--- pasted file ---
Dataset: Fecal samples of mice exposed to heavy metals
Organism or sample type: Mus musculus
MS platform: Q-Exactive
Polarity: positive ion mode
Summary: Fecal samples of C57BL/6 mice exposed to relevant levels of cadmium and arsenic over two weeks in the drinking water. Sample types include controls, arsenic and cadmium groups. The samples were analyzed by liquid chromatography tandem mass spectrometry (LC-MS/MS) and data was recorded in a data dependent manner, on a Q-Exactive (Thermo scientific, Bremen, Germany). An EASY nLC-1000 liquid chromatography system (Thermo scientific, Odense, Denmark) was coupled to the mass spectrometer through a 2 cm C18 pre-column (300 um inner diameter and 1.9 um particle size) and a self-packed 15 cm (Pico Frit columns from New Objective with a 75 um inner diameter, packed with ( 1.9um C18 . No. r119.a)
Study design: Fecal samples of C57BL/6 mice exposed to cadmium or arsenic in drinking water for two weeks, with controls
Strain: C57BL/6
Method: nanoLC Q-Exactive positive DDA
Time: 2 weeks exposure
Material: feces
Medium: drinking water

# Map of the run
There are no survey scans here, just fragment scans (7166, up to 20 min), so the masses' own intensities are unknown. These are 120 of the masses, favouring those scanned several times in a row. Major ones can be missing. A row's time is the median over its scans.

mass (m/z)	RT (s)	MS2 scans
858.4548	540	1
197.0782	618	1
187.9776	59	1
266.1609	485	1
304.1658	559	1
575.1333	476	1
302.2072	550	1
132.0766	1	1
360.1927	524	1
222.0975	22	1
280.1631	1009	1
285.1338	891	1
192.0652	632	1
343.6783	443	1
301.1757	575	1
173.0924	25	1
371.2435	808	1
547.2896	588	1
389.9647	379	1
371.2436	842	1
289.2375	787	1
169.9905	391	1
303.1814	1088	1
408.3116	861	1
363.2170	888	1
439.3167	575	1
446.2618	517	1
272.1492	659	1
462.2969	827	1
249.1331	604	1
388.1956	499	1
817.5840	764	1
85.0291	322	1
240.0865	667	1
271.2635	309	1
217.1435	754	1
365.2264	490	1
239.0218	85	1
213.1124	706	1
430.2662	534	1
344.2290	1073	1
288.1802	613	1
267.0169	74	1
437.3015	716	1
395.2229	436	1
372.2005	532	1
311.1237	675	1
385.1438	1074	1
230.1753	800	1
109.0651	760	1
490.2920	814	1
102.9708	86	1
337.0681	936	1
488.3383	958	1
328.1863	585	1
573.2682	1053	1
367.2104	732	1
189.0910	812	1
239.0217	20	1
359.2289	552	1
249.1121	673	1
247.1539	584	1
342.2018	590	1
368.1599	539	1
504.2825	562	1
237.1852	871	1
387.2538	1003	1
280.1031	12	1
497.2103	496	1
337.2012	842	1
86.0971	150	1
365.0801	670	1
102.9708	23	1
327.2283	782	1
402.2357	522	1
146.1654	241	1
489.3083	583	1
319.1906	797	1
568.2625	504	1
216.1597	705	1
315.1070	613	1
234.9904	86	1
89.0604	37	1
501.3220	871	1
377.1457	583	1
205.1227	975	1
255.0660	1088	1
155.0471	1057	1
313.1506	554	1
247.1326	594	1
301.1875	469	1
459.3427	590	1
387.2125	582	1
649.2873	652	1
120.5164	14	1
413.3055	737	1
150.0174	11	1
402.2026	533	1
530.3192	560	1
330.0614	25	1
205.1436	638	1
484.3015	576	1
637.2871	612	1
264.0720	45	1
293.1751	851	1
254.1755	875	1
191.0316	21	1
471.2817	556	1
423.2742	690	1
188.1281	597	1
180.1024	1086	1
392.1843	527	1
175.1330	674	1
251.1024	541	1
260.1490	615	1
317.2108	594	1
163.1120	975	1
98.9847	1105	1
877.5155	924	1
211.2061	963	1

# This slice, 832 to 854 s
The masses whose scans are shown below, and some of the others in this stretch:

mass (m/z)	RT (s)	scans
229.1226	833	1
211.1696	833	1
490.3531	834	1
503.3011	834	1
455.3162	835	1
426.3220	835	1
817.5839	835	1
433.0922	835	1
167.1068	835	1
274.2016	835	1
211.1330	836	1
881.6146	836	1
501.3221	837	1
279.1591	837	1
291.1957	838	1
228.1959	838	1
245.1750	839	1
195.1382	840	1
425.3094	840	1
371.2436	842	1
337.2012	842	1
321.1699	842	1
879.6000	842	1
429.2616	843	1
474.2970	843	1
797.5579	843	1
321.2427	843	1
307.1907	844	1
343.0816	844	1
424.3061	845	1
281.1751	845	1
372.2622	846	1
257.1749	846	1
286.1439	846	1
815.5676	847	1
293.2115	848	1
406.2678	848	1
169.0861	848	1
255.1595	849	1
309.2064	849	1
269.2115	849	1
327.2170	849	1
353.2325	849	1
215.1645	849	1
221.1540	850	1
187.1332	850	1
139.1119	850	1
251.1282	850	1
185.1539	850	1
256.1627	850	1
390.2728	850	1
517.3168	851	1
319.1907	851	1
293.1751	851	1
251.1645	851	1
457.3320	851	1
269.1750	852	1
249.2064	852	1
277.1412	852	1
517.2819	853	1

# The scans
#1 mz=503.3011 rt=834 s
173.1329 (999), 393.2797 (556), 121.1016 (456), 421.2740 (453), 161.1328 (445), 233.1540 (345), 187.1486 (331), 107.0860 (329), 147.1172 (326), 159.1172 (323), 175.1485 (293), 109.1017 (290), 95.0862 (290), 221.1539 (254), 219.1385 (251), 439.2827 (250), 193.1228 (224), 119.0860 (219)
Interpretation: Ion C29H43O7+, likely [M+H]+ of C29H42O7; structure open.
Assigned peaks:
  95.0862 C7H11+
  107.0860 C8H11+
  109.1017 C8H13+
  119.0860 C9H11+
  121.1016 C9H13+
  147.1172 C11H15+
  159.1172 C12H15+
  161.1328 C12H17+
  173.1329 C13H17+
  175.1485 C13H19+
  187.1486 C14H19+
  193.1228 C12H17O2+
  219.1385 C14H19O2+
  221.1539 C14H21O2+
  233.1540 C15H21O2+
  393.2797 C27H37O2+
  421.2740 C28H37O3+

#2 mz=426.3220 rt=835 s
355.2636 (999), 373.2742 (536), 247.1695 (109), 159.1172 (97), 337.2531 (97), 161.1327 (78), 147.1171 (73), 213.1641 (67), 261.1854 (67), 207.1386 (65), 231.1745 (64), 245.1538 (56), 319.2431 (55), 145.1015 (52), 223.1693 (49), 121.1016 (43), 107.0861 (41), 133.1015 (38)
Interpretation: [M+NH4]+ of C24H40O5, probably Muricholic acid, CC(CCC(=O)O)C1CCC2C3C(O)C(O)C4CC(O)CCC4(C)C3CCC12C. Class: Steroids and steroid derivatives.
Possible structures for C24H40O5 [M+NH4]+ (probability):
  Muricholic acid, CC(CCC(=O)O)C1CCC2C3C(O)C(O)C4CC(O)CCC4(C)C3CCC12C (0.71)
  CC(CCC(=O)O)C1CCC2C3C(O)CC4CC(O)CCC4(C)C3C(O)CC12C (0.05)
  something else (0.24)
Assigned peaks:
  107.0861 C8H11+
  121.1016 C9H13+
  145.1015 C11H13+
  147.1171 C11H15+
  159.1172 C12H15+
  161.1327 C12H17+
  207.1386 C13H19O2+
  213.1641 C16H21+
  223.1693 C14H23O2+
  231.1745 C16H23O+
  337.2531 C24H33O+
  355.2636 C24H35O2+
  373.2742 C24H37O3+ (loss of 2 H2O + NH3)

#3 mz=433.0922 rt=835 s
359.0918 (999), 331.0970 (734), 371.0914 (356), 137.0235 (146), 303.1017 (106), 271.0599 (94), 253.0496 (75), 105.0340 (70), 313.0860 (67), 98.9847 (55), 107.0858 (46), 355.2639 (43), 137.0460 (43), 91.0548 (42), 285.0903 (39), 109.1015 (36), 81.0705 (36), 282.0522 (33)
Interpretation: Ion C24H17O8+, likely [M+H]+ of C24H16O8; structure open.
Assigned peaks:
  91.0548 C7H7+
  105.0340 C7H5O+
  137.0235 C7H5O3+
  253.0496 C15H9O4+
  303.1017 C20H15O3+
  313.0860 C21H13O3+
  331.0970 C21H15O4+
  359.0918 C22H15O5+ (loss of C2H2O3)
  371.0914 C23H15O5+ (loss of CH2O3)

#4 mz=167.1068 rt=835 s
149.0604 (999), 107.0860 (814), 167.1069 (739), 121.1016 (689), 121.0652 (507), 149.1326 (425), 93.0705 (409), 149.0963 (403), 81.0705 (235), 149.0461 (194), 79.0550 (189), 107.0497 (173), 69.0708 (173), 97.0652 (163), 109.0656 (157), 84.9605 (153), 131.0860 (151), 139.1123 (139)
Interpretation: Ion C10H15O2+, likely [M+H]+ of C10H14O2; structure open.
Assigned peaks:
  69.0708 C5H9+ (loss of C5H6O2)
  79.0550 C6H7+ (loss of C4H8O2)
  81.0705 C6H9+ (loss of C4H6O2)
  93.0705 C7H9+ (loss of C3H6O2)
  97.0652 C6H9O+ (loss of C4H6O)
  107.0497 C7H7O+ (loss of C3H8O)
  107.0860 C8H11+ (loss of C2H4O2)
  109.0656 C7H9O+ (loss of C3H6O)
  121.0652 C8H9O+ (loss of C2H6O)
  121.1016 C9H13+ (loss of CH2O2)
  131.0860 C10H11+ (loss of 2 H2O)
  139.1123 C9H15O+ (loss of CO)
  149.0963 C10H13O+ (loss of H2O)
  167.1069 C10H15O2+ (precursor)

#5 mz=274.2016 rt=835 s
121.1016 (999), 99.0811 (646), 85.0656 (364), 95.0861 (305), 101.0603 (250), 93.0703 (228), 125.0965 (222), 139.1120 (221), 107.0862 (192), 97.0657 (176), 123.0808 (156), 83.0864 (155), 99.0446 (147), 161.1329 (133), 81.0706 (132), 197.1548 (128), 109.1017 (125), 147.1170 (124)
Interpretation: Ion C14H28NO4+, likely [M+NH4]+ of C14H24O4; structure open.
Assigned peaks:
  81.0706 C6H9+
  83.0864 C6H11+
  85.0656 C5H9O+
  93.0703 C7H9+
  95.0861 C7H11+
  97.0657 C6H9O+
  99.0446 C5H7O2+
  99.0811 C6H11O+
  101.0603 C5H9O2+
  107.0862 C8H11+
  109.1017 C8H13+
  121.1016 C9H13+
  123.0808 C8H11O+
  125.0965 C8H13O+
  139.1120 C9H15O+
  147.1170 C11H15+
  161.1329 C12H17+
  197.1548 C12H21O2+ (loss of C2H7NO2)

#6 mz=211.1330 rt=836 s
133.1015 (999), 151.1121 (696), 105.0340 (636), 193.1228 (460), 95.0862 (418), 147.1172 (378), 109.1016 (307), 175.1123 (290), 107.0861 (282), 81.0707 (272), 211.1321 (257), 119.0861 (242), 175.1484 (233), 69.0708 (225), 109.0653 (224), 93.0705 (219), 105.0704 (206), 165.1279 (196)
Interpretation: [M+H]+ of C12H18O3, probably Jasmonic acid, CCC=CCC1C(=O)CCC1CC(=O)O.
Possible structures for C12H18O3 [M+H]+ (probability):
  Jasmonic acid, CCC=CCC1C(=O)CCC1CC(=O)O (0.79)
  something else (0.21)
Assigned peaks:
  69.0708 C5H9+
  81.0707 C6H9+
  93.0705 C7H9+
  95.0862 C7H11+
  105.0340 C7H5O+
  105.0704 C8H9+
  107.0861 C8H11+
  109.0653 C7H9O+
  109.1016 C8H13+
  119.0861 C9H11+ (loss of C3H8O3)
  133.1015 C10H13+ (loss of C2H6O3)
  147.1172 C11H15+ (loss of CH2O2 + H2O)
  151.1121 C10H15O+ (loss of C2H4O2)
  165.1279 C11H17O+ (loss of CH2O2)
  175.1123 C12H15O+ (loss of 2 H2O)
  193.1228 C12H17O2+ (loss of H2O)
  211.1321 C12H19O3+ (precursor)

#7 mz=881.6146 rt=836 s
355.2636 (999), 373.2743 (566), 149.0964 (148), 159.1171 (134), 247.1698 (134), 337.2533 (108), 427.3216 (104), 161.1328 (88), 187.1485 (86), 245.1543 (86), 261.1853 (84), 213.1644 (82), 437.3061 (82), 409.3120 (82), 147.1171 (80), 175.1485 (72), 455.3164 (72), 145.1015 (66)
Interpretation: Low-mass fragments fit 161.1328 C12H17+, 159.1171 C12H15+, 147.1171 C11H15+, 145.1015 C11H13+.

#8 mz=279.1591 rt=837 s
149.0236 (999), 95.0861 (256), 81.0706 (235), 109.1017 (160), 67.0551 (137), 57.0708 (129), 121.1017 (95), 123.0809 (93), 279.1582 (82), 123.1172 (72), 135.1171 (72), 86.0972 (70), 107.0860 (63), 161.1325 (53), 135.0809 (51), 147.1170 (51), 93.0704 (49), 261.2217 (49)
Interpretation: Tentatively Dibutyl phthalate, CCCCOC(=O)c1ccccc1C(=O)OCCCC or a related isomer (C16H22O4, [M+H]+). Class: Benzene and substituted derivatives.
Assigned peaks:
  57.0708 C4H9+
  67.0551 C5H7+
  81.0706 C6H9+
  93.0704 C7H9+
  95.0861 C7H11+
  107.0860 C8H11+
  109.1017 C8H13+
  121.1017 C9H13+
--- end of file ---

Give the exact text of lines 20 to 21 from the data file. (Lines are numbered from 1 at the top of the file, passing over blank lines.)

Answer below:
575.1333	476	1
302.2072	550	1